Dog Care: 6 Easy Steps for a Terrific (and safe) Romp in the Woods
Leaves are falling and paws are crunching in the parks….
What a beautiful time of the year to get out with your canine companion and enjoy the crisp, cool air, frolic in the falling leaves and take in the visual splendor of nature. A walk in the woods can be an exhilarating experience for you and your dog, especially if you’ll take a moment for some basic dog care preparations. Minimize surprises and emergencies by following these simple steps.
I don’t know about you, but I will drive hours to find a place where the dogs can run free in nature. We all love it and often spend the whole day in the mountains together. I’ve developed a list of easy dog care to-do’s to ensure we have a great time and arrive and leave together safely.
I recommend the following items for your outdoor adventures:
1. Orange vests for you and your dog
This may sound like overkill, but I recently had an experience with my dogs that scared me. I was out in the woods with my dogs when I heard shots fired not far from me. I couldn’t see my dogs and terror ran through me. Immediately I realized we were not prepared for the hunters. Bright colored vests would have helped the hunters know we were not deer, and please don’t shoot us. Every year you hear the stories of accidental shootings. Don’t be the next casualty — don your orange vests!
2. Current dog tags on collars
Keeping a collar and current dog tags on your dog helps others get him home if you get separated. One thing I have recently done is change the dog tags to read “I must be lost. Please call Mom. (xxx) xxx-xxxx”. This gives all the pertinent information, yet doesn’t provide information for an easy abduction. I don’t want someone to know my babies’ names, which might lead the dogs to believe the stranger is a friend.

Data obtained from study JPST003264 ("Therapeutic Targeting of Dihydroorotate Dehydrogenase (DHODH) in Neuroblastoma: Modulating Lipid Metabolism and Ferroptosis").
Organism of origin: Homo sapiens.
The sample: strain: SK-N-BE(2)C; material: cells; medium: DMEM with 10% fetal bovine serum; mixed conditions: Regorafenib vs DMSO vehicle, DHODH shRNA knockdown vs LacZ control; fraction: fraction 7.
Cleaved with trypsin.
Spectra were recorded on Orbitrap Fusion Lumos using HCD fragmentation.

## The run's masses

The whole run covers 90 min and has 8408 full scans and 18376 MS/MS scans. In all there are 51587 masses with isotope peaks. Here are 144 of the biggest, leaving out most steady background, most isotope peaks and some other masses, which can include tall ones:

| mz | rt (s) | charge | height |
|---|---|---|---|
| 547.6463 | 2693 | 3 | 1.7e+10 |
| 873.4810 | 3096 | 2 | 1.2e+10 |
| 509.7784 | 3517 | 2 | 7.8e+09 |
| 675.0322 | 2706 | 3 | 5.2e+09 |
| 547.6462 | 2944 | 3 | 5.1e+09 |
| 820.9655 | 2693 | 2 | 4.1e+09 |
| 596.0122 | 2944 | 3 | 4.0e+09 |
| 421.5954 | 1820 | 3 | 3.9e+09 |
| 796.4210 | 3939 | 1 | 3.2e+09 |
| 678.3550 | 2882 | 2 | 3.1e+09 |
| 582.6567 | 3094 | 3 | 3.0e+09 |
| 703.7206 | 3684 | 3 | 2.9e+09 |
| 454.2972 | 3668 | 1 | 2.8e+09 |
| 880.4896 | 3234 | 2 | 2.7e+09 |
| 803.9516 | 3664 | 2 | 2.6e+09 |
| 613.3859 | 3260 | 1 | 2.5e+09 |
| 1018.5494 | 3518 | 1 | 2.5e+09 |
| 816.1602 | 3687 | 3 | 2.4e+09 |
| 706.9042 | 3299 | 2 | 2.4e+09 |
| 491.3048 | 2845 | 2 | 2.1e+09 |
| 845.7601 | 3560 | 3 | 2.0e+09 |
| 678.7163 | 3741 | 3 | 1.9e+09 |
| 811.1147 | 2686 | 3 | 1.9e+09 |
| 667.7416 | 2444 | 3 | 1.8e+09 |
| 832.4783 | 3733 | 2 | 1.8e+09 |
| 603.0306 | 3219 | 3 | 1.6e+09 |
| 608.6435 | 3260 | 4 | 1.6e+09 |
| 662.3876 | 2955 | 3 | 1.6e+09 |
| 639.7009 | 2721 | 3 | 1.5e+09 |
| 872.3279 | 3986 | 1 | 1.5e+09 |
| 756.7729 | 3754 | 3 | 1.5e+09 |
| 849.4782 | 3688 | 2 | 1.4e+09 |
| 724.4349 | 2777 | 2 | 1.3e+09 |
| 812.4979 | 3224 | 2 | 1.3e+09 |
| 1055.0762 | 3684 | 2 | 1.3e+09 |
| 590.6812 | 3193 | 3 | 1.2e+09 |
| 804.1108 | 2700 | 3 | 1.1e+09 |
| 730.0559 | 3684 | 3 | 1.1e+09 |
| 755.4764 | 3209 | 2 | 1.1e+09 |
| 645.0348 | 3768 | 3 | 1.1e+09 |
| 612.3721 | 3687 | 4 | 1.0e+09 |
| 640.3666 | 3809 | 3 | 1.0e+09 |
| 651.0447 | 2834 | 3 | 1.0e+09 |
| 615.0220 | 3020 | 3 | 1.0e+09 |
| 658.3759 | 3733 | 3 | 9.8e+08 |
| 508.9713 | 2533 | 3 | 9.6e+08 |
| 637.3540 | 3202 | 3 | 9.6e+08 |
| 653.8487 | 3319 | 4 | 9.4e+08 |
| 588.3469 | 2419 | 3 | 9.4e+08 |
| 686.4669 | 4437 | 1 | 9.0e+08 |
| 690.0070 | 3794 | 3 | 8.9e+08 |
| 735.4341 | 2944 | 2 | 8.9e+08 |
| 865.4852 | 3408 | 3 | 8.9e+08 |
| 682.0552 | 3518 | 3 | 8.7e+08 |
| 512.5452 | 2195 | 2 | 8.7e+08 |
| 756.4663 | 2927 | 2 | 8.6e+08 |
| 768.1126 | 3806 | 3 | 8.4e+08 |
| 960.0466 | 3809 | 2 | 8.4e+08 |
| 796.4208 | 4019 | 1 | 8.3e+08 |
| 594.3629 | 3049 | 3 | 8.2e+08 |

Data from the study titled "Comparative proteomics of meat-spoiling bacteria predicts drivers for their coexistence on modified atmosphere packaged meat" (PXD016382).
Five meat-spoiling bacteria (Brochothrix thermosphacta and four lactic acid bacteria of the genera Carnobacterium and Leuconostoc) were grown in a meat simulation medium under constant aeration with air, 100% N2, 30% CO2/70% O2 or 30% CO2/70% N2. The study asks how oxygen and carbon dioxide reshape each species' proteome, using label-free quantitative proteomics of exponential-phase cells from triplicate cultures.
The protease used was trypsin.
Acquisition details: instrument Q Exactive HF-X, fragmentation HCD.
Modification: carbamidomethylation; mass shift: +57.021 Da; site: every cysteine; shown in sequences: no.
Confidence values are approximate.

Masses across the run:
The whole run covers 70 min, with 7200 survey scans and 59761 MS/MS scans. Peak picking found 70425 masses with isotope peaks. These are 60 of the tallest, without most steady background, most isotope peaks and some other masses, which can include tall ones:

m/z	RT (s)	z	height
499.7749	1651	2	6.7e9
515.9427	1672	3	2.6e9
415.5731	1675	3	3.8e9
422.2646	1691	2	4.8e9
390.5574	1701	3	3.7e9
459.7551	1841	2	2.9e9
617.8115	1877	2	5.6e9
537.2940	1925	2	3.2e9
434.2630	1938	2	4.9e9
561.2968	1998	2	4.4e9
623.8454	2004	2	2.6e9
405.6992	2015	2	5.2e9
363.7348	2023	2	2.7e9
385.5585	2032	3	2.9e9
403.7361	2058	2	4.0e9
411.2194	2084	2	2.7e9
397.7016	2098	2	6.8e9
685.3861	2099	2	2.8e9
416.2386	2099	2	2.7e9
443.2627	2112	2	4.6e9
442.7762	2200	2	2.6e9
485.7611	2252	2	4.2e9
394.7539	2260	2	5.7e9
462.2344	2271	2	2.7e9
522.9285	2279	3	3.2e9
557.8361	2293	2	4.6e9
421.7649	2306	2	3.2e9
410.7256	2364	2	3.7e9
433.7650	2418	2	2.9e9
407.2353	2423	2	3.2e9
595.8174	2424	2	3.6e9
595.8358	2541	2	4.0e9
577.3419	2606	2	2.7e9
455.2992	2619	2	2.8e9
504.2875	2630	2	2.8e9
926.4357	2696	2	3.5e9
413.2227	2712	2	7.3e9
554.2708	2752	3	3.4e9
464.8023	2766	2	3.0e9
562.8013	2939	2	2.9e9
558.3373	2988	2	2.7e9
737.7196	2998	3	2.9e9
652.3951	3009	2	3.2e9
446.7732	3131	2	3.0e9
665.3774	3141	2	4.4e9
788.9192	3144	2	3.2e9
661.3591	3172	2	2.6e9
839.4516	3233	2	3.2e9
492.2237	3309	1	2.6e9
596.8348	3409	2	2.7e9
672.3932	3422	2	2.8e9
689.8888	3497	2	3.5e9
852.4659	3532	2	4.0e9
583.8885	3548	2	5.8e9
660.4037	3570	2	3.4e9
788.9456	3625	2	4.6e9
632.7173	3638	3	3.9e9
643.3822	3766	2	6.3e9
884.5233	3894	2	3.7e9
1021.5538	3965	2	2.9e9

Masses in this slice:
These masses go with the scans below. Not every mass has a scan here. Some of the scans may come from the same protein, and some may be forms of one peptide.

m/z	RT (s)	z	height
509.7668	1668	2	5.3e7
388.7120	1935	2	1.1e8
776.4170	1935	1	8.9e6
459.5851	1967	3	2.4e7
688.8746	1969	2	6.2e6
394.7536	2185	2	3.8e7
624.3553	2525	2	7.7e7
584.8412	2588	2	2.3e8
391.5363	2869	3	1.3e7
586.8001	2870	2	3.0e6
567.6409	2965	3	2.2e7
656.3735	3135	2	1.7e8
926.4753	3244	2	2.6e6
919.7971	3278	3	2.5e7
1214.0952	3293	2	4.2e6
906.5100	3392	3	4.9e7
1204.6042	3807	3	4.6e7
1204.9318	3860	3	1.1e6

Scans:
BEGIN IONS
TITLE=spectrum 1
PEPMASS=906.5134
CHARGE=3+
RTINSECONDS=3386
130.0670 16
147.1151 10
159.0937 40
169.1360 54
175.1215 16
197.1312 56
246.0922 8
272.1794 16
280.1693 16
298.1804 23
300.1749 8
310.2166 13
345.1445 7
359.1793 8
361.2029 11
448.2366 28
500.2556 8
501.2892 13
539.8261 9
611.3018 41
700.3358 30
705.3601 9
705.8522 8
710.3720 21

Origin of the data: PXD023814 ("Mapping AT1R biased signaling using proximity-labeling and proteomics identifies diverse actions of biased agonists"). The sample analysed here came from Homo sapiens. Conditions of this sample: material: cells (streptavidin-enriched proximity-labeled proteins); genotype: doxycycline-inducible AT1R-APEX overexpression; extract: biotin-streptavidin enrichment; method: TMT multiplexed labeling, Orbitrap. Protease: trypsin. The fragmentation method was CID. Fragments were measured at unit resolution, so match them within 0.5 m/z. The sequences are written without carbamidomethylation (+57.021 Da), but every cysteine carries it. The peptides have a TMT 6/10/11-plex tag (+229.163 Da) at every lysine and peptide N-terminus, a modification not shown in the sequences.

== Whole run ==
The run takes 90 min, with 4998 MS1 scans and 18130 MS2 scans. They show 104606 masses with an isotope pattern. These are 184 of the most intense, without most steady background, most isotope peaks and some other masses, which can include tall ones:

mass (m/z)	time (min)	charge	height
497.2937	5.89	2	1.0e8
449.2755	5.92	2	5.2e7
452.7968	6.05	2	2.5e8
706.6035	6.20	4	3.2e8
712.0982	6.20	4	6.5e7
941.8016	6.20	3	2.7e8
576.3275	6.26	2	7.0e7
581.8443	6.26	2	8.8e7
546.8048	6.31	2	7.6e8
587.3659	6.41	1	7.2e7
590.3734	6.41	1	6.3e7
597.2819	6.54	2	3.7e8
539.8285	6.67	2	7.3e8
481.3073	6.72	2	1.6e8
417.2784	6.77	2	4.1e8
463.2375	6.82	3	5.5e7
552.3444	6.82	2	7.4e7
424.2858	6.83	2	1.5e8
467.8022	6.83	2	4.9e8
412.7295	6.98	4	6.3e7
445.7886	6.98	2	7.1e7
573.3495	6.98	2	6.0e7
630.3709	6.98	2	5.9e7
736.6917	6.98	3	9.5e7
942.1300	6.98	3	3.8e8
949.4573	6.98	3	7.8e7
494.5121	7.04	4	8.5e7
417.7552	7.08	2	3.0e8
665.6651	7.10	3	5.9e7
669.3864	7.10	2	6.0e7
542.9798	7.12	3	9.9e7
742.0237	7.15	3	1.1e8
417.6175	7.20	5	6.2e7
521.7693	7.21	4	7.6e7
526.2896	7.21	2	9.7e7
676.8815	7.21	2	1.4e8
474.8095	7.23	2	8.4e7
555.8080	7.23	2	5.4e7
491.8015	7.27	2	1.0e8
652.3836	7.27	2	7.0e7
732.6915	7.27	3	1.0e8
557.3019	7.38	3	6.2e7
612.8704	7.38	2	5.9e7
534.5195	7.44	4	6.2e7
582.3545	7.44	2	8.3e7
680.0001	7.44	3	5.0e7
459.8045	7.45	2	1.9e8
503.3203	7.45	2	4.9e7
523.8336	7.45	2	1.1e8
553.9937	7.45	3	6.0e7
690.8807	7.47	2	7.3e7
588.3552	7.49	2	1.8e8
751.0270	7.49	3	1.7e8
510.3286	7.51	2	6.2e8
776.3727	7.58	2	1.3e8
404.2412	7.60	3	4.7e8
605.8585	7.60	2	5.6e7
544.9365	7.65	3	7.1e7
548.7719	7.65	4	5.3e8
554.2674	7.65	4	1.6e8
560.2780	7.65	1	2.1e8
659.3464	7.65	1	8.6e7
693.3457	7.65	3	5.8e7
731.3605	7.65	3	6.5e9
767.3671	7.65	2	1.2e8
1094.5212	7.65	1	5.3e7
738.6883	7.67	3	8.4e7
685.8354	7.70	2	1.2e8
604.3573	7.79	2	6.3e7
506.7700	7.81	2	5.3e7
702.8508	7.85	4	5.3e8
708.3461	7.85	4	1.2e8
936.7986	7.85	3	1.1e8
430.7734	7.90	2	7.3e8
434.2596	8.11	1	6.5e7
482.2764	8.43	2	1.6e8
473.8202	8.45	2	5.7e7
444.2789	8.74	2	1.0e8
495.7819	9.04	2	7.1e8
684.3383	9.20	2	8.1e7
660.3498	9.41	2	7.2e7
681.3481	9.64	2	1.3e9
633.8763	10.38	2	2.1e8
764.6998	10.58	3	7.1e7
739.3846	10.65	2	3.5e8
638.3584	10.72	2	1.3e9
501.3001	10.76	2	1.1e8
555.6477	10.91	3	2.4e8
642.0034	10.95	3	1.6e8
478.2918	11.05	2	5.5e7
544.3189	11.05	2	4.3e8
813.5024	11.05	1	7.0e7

3. Foot and body check during and after the outing
I check my dogs’ paws and body frequently to remove the debris from the fall season — gum balls, seeds, burrs, rocks, thorns, pine needles, and leaves can add up to irritation or lameness.
4. Fresh water and a bowl
If I can help it, I don’t let my dogs drink standing water. I carry fresh water instead. I have had to deal with stomach problems in the past from bacteria in standing water. Carrying your own water is a small thing, but doing it can prevent lots of pain and suffering, a vet bill, and a 10-day supply of antibiotics.
I love towels, lots and lots of towels. To me, dropping dirty towels in the washer is much easier and less smelly than detailing a car or working to get that horrible wet, dirty dog smell out of fabric and carpet in my truck.
6. Whistle — long range
Lastly, I whistle-trained my dogs. If we do separate, a blow on the whistle has them running to me. Chances are, they don’t like not being able to see me and will be happy to have me back in their sights. I highly recommend the ACME whistle that sounds from 2-5 miles. Get it on a lanyard and carry it with you.
These 6 simple steps can make your outdoor trip so much more enjoyable, for you and your dogs. And paying attention to the basics in dog care shows your dog just how much you love her.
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